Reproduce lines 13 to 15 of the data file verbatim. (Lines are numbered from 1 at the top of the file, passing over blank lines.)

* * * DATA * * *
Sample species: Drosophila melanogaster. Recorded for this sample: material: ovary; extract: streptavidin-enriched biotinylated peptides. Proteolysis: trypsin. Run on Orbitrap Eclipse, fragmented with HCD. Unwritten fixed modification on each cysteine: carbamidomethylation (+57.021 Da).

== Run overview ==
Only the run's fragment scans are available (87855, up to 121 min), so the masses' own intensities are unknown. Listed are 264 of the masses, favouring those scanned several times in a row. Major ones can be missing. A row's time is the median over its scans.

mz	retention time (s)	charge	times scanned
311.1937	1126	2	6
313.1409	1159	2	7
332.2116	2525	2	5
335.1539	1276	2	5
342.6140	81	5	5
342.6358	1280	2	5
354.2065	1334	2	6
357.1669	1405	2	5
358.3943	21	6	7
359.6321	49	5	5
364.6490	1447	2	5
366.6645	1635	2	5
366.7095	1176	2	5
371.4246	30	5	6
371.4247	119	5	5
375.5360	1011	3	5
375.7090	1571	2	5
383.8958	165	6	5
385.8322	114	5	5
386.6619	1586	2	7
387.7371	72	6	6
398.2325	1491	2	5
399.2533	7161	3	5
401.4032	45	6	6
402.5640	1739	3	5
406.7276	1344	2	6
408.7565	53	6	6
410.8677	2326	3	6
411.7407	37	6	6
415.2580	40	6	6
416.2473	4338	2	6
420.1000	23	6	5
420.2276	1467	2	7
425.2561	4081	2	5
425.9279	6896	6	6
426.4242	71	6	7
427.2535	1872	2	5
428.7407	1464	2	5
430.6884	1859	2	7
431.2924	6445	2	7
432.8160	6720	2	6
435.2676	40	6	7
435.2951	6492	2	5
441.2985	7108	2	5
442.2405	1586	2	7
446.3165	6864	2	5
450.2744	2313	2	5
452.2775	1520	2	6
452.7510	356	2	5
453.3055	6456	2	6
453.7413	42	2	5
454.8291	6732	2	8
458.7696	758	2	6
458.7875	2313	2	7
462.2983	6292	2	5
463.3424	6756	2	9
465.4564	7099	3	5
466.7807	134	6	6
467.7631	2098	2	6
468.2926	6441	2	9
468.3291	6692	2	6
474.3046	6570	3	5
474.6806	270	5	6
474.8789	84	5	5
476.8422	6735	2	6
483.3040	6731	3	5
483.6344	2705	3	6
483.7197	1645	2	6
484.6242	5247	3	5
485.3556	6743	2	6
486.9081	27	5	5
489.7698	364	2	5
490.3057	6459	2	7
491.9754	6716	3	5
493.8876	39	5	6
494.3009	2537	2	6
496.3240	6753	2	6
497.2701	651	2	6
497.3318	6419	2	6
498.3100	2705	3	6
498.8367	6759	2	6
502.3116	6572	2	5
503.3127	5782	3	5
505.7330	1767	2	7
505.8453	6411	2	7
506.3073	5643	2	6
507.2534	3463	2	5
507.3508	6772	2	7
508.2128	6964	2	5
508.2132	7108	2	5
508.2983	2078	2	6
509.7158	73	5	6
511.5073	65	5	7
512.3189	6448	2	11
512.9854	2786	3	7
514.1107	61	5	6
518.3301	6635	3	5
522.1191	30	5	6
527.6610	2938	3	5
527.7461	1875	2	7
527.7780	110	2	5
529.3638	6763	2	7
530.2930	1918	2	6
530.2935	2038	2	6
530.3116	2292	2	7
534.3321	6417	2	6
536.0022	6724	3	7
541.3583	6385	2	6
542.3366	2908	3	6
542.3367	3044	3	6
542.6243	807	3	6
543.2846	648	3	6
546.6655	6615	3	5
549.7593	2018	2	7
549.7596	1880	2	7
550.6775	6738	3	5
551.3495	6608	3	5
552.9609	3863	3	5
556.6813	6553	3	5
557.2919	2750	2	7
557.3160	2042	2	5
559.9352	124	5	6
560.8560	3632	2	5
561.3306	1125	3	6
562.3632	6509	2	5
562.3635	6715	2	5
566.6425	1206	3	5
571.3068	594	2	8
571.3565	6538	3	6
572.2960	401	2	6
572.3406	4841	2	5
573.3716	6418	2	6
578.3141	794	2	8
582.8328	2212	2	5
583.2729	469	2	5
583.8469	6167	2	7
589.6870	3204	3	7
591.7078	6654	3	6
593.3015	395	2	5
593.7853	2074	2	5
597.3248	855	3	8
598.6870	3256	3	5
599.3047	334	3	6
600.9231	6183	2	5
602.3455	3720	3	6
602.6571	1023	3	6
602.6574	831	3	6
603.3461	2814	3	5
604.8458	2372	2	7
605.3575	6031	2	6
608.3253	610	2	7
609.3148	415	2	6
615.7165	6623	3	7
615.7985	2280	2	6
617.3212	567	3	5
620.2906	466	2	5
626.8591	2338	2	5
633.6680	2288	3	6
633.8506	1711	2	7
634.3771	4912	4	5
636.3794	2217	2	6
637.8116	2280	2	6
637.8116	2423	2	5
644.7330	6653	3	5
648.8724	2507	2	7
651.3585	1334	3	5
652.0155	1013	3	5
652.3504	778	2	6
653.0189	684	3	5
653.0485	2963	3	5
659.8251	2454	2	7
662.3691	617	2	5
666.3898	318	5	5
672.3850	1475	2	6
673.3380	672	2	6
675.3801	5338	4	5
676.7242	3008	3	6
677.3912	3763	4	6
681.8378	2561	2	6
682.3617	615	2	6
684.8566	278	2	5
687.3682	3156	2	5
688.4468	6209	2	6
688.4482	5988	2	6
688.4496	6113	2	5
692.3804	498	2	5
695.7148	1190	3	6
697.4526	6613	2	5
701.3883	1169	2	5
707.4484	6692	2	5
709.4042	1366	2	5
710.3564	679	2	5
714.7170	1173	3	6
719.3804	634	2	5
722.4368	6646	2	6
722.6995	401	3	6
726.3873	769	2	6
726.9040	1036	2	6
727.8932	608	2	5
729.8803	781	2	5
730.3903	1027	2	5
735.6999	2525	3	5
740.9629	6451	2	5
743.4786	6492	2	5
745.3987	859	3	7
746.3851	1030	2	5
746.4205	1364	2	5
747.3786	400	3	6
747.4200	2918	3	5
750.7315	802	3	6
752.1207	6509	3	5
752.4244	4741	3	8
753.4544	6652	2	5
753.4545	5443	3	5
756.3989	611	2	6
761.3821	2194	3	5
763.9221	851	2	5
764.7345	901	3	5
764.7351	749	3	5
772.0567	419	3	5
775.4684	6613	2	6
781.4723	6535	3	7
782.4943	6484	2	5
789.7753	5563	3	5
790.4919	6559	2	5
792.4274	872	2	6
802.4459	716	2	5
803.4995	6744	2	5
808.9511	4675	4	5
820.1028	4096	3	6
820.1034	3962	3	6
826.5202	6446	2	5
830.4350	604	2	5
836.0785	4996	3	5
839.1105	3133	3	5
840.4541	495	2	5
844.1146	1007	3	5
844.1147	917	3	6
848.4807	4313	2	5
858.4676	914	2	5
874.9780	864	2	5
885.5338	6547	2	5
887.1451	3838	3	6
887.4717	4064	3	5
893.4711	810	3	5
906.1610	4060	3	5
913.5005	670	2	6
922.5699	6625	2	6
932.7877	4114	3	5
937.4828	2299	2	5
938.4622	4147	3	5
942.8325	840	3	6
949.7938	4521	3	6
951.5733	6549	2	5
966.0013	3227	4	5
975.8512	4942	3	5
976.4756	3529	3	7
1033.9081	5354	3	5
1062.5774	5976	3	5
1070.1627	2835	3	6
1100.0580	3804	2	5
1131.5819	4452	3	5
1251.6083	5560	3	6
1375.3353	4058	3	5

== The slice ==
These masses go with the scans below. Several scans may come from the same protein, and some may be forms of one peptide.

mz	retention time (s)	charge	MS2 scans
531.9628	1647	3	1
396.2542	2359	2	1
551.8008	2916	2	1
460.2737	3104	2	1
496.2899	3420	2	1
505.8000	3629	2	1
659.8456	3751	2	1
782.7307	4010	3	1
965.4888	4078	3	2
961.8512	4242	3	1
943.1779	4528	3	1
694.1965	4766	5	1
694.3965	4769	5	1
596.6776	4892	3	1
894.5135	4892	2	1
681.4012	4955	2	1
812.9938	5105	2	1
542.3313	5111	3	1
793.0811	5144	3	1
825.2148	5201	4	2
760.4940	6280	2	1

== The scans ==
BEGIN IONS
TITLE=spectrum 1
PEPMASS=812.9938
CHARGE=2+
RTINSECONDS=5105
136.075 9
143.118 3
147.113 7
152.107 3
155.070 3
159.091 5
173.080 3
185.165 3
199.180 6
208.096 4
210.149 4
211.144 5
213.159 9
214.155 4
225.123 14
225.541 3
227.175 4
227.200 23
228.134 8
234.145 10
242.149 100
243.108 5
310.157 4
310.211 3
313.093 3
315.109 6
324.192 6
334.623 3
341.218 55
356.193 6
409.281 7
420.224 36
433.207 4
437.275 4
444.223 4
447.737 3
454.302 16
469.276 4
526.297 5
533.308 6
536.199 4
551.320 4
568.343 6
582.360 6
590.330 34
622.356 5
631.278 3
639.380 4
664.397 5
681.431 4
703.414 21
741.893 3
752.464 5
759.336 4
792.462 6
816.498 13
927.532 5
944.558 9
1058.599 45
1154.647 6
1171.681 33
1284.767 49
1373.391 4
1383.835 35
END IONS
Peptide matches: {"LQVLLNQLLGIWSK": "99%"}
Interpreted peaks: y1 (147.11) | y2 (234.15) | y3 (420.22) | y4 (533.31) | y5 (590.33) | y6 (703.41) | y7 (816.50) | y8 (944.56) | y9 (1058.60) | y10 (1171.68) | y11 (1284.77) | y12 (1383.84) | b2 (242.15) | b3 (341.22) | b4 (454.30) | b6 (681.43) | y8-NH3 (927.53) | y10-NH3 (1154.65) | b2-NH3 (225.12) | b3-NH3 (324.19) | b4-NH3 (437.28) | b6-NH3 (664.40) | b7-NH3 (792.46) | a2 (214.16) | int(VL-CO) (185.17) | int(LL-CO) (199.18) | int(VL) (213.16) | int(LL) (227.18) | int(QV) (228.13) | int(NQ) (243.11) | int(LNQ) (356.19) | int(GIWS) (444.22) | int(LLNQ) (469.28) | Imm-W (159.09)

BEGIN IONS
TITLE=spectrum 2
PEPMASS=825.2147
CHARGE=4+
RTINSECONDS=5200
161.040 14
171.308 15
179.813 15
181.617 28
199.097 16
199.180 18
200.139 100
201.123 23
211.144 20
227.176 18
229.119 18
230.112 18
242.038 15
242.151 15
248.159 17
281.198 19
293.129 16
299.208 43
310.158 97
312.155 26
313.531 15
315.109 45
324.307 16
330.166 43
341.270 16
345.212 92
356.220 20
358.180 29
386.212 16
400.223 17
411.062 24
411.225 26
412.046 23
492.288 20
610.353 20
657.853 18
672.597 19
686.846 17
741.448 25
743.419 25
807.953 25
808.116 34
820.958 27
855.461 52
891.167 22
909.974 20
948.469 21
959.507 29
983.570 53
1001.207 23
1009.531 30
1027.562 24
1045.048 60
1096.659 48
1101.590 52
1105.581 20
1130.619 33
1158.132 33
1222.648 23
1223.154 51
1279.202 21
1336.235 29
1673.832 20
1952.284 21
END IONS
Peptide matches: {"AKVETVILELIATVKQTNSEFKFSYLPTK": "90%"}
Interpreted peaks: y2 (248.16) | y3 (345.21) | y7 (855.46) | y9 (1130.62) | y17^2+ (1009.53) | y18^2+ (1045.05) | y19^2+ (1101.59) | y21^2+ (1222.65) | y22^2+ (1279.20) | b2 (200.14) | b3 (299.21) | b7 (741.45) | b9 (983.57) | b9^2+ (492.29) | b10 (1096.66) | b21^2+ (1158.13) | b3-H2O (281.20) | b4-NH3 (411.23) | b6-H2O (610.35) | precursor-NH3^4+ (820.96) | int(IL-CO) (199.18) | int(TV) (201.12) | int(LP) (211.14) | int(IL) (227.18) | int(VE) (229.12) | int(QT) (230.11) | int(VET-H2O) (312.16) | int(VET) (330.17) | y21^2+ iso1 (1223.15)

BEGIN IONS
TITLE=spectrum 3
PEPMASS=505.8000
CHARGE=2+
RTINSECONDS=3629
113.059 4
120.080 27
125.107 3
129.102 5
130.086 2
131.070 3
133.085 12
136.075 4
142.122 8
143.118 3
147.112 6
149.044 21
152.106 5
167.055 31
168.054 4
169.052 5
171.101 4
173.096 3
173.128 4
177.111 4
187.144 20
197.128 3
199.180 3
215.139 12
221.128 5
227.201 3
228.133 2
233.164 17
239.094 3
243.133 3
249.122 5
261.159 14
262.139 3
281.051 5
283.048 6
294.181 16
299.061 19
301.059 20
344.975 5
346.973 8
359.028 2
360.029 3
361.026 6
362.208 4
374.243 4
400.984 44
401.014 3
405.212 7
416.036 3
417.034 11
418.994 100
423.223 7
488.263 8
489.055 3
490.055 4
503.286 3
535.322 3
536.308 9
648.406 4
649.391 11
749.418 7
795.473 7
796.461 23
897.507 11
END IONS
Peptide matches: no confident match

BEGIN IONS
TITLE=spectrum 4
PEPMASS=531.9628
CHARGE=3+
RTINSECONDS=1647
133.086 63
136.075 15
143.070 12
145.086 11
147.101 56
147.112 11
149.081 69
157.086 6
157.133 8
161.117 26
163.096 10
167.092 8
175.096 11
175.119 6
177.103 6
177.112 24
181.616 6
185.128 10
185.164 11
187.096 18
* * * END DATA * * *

358.3943	21	6	7
359.6321	49	5	5
364.6490	1447	2	5